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Old Aug 29, 2007, 10:09 PM   #1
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Just don't drive in the wind.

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Old Aug 29, 2007, 10:10 PM   #2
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A safer way to travel...(as long as there are tracks). Also, with an upstairs view.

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Old Aug 29, 2007, 10:11 PM   #3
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We call that a split level duplex. I suppose when he parks over a manhole cover that would be considered the basement.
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Old Aug 30, 2007, 4:52 AM   #4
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walter,

I never thought anyone could sell a Hummer in today's environmentally friendly marketplace but I think someone somewhere could find a buyer for this vehicle.

Having done quite a bit of train travel last month I can admire the bright Yellow vehicle but I think we need to get it on track first.

Aloha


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Old Aug 30, 2007, 7:24 AM   #5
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Walter C wrote:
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...with an upstairs view.
Last night my brother showed me his holiday photos from N.France. Among them was a giant canal barge, capable of holding 78 standard shipping containers (replacing 78 trucks, it said in French on the side), going through a huge canal lock. Brother was horrified to see it approach abridge under which it would obviously not fit. As it neared this overbridge, the 'bridge'/wheelhouse, looking exactly like the top deck of this 'caboose' ("guard's van" or "brake van"in English English), lowered itself hydraulically into the hull of the barge, to re-emerge once past the obstruction.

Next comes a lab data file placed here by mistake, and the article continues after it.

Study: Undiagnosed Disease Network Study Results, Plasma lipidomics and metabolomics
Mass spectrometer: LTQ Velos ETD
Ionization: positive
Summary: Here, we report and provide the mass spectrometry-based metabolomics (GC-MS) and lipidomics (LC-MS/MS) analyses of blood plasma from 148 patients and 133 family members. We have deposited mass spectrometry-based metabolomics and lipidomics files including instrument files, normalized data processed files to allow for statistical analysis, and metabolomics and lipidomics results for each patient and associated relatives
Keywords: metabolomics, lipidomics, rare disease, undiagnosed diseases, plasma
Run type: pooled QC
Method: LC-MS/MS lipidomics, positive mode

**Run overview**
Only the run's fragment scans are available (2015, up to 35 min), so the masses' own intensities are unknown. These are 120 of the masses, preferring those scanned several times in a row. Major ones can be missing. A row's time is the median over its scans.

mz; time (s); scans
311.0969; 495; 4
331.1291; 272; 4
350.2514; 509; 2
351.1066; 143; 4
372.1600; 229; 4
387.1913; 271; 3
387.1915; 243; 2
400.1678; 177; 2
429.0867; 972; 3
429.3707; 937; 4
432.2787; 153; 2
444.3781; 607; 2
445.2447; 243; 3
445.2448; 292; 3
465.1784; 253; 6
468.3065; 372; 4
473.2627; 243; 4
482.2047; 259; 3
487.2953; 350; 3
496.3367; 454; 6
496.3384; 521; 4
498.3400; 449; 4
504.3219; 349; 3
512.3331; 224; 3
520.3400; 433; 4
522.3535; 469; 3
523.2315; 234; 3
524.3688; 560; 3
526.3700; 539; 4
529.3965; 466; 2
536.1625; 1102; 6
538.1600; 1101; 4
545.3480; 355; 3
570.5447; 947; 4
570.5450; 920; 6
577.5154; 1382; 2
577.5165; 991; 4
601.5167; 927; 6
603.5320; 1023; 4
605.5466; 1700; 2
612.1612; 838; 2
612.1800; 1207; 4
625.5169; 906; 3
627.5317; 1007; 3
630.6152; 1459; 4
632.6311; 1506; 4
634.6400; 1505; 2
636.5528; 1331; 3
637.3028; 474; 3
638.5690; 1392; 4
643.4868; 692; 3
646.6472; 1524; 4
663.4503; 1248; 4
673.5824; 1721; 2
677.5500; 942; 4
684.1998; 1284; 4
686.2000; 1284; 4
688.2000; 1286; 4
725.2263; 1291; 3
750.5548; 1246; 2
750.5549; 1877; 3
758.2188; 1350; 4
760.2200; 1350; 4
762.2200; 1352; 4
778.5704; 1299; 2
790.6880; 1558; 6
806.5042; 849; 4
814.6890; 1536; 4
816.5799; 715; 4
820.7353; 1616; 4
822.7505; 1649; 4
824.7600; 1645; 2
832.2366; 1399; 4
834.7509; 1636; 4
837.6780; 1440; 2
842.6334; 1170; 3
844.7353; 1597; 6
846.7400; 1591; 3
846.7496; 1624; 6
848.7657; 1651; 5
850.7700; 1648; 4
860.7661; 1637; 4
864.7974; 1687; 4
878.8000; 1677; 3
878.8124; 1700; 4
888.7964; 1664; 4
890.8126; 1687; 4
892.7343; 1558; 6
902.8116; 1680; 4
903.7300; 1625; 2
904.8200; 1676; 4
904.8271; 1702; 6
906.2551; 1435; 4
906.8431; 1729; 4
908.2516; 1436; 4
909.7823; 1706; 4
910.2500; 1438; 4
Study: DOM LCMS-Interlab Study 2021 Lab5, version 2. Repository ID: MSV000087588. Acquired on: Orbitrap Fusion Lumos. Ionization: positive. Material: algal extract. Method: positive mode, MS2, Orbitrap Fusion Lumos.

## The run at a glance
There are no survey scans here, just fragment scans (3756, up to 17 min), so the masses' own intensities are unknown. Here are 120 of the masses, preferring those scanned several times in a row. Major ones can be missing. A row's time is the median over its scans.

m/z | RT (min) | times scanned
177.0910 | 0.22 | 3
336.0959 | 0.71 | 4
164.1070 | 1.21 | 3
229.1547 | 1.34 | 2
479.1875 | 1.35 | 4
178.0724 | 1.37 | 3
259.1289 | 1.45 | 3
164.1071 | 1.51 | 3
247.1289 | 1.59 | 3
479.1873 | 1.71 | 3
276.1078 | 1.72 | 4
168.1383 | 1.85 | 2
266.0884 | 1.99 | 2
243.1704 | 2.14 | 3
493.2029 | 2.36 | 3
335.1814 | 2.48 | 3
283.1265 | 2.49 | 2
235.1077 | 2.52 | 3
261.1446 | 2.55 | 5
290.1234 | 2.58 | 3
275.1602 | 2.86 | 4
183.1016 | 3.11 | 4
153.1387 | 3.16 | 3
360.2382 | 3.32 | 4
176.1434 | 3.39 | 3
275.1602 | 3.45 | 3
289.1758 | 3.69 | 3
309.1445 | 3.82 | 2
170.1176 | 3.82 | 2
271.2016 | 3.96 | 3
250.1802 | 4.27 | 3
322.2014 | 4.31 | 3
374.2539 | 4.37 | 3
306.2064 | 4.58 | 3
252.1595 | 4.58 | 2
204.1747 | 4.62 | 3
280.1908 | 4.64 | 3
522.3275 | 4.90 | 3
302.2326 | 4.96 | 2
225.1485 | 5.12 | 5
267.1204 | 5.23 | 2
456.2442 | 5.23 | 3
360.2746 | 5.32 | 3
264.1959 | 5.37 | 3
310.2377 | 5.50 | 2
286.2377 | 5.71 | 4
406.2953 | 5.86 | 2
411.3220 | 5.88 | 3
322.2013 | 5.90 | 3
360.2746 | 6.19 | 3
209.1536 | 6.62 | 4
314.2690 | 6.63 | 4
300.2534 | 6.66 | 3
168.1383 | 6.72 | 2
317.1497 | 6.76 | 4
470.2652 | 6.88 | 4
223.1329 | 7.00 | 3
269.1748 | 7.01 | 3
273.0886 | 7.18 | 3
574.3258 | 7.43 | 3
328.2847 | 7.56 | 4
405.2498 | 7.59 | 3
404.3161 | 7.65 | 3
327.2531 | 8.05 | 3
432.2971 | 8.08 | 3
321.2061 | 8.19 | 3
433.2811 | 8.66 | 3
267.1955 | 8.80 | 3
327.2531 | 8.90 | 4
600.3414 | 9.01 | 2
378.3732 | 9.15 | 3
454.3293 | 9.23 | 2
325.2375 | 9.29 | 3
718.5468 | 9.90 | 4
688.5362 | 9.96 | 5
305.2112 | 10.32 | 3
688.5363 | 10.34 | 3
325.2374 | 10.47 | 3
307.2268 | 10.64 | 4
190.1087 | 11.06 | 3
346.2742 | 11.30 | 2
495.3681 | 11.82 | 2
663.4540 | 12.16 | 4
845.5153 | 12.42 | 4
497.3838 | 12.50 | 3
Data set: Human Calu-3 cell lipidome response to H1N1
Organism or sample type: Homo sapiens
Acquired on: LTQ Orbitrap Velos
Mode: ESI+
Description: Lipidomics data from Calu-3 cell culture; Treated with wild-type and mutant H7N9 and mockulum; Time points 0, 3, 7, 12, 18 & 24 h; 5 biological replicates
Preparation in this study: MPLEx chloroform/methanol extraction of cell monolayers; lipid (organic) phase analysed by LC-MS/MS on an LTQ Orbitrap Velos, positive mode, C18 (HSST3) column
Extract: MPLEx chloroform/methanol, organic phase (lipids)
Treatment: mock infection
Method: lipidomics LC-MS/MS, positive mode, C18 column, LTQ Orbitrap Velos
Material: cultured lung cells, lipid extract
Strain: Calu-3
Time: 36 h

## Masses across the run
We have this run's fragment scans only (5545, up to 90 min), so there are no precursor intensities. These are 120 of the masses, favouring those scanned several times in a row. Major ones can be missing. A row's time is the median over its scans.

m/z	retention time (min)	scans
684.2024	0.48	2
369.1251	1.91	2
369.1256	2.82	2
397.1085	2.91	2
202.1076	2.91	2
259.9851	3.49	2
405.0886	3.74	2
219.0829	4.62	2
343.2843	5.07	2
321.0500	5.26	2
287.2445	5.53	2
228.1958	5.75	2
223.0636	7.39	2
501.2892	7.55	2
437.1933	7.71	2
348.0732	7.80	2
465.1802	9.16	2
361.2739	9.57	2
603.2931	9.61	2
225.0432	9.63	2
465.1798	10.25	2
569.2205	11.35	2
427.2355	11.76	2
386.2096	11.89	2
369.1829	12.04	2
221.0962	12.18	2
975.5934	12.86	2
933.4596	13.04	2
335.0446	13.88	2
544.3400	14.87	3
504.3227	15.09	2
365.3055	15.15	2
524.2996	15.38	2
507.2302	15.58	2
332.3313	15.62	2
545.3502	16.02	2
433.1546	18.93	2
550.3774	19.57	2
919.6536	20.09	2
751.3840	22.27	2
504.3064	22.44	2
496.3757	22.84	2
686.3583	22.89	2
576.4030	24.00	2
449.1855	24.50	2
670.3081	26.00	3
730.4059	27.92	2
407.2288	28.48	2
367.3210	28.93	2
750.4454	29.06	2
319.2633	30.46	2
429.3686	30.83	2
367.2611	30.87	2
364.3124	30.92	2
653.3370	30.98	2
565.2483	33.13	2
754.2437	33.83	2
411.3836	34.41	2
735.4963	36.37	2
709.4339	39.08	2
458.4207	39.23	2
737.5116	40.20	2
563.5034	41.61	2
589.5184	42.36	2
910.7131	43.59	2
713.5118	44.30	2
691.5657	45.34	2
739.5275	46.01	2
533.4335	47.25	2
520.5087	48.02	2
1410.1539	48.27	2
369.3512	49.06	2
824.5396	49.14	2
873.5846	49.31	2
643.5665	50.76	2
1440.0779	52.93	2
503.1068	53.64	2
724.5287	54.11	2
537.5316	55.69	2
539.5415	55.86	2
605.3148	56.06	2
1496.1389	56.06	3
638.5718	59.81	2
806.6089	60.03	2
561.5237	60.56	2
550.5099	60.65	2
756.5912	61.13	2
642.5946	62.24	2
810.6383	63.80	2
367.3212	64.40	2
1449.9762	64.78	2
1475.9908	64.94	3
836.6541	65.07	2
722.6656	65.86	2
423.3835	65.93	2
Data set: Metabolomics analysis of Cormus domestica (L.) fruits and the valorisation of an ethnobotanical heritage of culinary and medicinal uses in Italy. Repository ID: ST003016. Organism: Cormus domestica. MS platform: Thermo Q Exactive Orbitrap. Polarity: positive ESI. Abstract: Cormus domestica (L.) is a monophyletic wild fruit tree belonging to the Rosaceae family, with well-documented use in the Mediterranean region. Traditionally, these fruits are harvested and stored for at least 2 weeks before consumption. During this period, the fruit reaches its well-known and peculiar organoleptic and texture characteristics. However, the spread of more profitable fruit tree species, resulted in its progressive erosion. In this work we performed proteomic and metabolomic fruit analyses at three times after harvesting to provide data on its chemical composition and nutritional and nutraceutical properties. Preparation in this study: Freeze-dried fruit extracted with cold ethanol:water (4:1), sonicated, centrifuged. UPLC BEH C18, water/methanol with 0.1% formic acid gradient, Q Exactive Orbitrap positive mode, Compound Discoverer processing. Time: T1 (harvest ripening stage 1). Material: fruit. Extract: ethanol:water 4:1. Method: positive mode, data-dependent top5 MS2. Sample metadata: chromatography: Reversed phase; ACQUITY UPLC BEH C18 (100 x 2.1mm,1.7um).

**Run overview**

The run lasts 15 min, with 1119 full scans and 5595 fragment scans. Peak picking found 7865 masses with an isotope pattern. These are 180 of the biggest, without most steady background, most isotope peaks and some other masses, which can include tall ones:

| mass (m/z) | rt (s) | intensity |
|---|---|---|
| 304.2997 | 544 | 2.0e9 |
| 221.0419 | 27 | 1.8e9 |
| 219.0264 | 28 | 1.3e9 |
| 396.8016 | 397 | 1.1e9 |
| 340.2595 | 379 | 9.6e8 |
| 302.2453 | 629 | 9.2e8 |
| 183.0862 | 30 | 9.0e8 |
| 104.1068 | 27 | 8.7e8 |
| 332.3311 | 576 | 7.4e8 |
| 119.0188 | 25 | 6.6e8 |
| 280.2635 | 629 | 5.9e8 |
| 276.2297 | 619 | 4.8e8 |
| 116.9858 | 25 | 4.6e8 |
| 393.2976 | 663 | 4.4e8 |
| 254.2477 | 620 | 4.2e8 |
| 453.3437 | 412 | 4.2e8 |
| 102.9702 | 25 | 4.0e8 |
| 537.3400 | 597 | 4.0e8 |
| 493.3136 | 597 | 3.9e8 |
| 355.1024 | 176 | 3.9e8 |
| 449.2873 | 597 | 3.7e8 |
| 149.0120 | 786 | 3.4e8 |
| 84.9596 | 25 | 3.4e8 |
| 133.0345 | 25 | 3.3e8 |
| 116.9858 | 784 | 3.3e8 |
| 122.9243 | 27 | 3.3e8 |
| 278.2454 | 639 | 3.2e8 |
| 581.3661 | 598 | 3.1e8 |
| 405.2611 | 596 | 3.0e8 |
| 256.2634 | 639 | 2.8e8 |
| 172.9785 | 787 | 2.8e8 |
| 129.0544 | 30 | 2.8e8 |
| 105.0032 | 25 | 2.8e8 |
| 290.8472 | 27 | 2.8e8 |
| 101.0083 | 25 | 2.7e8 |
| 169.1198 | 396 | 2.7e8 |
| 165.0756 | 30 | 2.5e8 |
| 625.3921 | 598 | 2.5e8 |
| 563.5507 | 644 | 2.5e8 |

I'll try to get him to send me the photo.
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Old Aug 30, 2007, 10:18 AM   #6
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What's happened to all the cabooses? The old time manual switching has given way to progress and F.R.E.D. (Flashing Rear End Device or a little flashing light) has taken the place of the caboose.

Nice color on the caboose, and a unique mode of transport on the first photo!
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Old Aug 30, 2007, 11:10 AM   #7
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I am not sure what you call that first transport. It looks like it would do a wheelie if you got it up over 40mph! Is that satellite dish attached to the vehicle or the building behind it?

Great shot of the UP CA-11 steel caboose. That was the last model of caboose used by UP before the use of "cabeese" was discontinued by most railroads and replaced by the "Flashing Rear End Device" (FRED) It was a cost saving measure. The FRED provides a warning that this is the end of the train. It also monitors the brake air pressure at the rear of the train and radios that information to the locomotive.

Modern trains have much better and safer equipment so there is no need to have an employee sitting at the back of the train watching for problems. The conductor now rides in the left seat of the locomotive and doubles as a switchman. When cabooses were in use, a train crew typically consisted of four people, the engineer, the conductor, and two switch/brakemen. Nowdays, a modern freight train operates with a crew of two + FRED!

Cal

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